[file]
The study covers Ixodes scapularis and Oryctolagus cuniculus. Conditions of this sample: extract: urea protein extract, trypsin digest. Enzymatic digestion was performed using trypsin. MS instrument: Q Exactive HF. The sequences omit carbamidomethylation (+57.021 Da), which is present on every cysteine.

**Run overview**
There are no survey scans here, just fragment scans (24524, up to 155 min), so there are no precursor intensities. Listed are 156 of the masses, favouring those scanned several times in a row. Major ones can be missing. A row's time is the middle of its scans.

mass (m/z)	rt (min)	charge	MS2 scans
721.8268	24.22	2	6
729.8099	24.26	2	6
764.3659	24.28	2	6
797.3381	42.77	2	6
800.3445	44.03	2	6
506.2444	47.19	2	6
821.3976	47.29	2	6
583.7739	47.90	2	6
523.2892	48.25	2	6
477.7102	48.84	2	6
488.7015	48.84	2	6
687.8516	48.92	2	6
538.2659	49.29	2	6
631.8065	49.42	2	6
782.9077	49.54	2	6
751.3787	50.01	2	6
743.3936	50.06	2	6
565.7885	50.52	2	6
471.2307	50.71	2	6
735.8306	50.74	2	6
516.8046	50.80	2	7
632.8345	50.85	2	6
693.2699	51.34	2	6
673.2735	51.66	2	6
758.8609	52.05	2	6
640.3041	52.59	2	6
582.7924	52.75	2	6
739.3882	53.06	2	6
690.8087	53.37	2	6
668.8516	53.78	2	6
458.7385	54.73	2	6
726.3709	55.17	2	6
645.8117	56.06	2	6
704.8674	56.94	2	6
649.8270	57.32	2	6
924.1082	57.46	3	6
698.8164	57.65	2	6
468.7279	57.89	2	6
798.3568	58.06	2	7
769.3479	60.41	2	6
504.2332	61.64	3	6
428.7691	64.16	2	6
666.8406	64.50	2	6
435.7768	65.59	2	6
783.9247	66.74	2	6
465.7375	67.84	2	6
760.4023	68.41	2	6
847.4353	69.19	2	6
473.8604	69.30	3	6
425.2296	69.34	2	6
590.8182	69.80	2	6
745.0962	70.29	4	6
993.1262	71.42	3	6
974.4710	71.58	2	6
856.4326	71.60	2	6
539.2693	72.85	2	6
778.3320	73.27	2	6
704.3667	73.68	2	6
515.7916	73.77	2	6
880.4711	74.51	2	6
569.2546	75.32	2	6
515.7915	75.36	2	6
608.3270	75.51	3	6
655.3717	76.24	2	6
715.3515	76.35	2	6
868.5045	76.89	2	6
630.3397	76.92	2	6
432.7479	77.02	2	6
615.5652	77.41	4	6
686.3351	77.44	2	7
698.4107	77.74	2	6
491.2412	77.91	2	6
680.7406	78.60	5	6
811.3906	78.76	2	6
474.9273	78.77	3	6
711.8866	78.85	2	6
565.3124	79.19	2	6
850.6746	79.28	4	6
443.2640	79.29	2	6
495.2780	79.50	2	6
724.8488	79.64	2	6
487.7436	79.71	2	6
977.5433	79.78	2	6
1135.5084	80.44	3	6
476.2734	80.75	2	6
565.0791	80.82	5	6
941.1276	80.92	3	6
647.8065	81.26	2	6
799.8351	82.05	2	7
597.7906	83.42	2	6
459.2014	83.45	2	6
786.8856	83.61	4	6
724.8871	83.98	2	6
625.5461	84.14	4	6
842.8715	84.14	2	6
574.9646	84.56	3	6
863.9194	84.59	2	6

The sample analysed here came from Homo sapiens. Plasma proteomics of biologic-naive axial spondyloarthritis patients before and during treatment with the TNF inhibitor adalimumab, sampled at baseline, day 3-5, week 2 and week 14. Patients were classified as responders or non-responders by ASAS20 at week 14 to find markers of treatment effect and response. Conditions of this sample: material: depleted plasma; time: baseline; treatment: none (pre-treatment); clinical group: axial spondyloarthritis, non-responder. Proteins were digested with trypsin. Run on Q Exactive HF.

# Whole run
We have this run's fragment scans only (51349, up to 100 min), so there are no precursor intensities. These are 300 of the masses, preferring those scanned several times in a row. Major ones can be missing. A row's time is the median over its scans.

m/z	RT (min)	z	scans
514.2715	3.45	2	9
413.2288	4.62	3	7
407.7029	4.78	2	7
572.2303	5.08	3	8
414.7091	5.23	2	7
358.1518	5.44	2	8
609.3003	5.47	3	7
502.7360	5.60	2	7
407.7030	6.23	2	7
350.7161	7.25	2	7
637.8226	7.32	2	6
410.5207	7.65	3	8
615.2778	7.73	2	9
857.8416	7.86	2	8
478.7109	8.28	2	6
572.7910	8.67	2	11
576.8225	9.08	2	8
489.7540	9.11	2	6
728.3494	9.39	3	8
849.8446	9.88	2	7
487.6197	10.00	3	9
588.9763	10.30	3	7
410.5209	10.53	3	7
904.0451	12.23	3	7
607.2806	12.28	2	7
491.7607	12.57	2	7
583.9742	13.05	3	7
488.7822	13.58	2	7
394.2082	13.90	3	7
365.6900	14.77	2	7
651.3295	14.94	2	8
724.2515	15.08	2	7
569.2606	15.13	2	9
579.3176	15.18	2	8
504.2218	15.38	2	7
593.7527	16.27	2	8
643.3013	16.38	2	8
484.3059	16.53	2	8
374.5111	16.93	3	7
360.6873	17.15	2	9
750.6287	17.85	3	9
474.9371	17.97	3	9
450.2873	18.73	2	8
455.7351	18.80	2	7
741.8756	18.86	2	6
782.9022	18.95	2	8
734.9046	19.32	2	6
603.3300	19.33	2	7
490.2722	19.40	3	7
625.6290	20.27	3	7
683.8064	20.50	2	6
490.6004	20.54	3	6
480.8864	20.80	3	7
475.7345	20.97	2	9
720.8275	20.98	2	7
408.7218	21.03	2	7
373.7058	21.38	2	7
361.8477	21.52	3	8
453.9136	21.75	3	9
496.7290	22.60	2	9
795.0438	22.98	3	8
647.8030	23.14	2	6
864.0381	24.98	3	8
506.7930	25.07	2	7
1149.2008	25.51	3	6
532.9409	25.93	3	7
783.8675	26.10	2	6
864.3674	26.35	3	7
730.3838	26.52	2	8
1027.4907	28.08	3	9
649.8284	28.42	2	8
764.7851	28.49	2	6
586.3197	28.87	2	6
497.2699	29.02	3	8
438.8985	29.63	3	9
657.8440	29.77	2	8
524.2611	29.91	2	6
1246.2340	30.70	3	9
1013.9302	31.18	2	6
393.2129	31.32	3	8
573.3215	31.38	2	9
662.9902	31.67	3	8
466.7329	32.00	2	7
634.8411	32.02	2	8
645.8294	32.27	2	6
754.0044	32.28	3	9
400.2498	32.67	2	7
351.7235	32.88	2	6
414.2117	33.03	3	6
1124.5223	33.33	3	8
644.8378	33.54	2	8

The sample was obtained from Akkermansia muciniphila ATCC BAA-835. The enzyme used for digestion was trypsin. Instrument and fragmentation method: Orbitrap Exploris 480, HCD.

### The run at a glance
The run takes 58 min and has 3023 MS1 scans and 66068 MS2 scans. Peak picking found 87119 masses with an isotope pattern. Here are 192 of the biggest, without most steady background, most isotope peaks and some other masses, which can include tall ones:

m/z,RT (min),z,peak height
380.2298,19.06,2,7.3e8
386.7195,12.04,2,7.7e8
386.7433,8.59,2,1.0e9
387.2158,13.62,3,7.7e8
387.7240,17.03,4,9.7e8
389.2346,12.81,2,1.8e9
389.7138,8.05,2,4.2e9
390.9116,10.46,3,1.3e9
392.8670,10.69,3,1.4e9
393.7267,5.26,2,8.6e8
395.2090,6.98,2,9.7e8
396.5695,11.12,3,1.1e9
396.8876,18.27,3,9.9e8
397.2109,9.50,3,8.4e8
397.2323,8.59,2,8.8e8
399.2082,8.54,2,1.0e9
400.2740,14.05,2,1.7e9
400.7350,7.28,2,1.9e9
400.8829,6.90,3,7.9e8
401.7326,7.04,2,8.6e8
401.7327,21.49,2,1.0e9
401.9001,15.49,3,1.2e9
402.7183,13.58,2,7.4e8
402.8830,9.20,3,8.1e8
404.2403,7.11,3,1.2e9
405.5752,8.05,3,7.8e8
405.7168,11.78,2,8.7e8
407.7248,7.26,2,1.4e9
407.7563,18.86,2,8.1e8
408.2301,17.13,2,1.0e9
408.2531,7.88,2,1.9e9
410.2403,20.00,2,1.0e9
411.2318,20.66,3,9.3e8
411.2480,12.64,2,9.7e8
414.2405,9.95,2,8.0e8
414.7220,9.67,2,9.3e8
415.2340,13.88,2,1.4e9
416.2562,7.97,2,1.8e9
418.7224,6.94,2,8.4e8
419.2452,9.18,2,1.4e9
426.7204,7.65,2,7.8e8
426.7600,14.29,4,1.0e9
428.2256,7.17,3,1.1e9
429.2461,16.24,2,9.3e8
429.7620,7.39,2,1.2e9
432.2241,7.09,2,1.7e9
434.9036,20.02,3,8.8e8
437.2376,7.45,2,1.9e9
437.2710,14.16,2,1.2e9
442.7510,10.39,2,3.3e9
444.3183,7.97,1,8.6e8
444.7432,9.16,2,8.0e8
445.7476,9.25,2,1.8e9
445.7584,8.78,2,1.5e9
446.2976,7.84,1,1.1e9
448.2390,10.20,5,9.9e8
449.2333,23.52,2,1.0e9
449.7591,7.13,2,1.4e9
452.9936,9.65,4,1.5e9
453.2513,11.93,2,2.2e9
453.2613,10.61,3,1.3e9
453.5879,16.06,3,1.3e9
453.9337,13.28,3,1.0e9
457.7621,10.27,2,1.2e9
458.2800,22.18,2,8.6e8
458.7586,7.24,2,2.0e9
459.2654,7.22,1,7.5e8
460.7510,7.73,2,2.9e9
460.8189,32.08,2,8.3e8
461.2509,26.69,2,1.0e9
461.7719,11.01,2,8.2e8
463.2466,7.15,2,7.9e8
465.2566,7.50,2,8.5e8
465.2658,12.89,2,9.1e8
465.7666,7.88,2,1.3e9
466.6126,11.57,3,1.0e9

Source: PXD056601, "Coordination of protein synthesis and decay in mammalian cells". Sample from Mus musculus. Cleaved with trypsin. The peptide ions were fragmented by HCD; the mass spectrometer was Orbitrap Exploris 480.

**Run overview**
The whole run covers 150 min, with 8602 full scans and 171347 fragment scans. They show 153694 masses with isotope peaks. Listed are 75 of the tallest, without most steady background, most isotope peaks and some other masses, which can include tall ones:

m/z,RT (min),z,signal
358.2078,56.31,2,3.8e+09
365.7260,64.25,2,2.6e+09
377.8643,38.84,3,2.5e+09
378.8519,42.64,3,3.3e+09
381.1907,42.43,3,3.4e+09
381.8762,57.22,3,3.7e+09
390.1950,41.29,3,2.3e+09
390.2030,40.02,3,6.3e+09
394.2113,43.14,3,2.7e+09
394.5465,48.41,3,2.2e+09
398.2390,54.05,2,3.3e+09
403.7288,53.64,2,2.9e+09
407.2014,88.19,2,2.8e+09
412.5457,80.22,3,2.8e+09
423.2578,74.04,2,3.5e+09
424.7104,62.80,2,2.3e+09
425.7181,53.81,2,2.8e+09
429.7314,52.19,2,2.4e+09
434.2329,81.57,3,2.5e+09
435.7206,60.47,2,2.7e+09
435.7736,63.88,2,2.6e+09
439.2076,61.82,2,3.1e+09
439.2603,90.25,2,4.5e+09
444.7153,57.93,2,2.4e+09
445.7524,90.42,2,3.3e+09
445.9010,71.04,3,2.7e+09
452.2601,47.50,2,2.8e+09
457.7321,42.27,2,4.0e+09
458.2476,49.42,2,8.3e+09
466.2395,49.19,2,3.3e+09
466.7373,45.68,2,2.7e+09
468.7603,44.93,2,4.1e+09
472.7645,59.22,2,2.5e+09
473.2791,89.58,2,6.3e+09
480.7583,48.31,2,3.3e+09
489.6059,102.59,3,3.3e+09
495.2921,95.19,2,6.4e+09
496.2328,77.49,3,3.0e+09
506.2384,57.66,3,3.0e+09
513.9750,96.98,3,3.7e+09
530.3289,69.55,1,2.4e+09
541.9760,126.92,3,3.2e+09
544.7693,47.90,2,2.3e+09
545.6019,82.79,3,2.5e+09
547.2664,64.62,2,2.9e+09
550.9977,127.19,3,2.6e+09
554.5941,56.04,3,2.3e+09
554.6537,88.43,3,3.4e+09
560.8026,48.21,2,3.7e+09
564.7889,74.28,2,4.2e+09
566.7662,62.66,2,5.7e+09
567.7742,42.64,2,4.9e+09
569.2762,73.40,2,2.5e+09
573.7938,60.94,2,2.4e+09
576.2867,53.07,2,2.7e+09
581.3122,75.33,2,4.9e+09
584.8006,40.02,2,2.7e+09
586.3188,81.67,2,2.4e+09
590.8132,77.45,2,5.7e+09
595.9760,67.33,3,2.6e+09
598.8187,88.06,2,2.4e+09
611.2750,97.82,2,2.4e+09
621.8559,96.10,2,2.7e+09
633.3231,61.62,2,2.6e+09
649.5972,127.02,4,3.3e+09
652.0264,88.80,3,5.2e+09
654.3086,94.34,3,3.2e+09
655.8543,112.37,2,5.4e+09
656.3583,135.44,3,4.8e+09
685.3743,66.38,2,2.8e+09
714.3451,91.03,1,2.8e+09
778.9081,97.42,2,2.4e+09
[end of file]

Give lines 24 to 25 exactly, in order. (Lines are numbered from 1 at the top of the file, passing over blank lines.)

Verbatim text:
735.8306	50.74	2	6
516.8046	50.80	2	7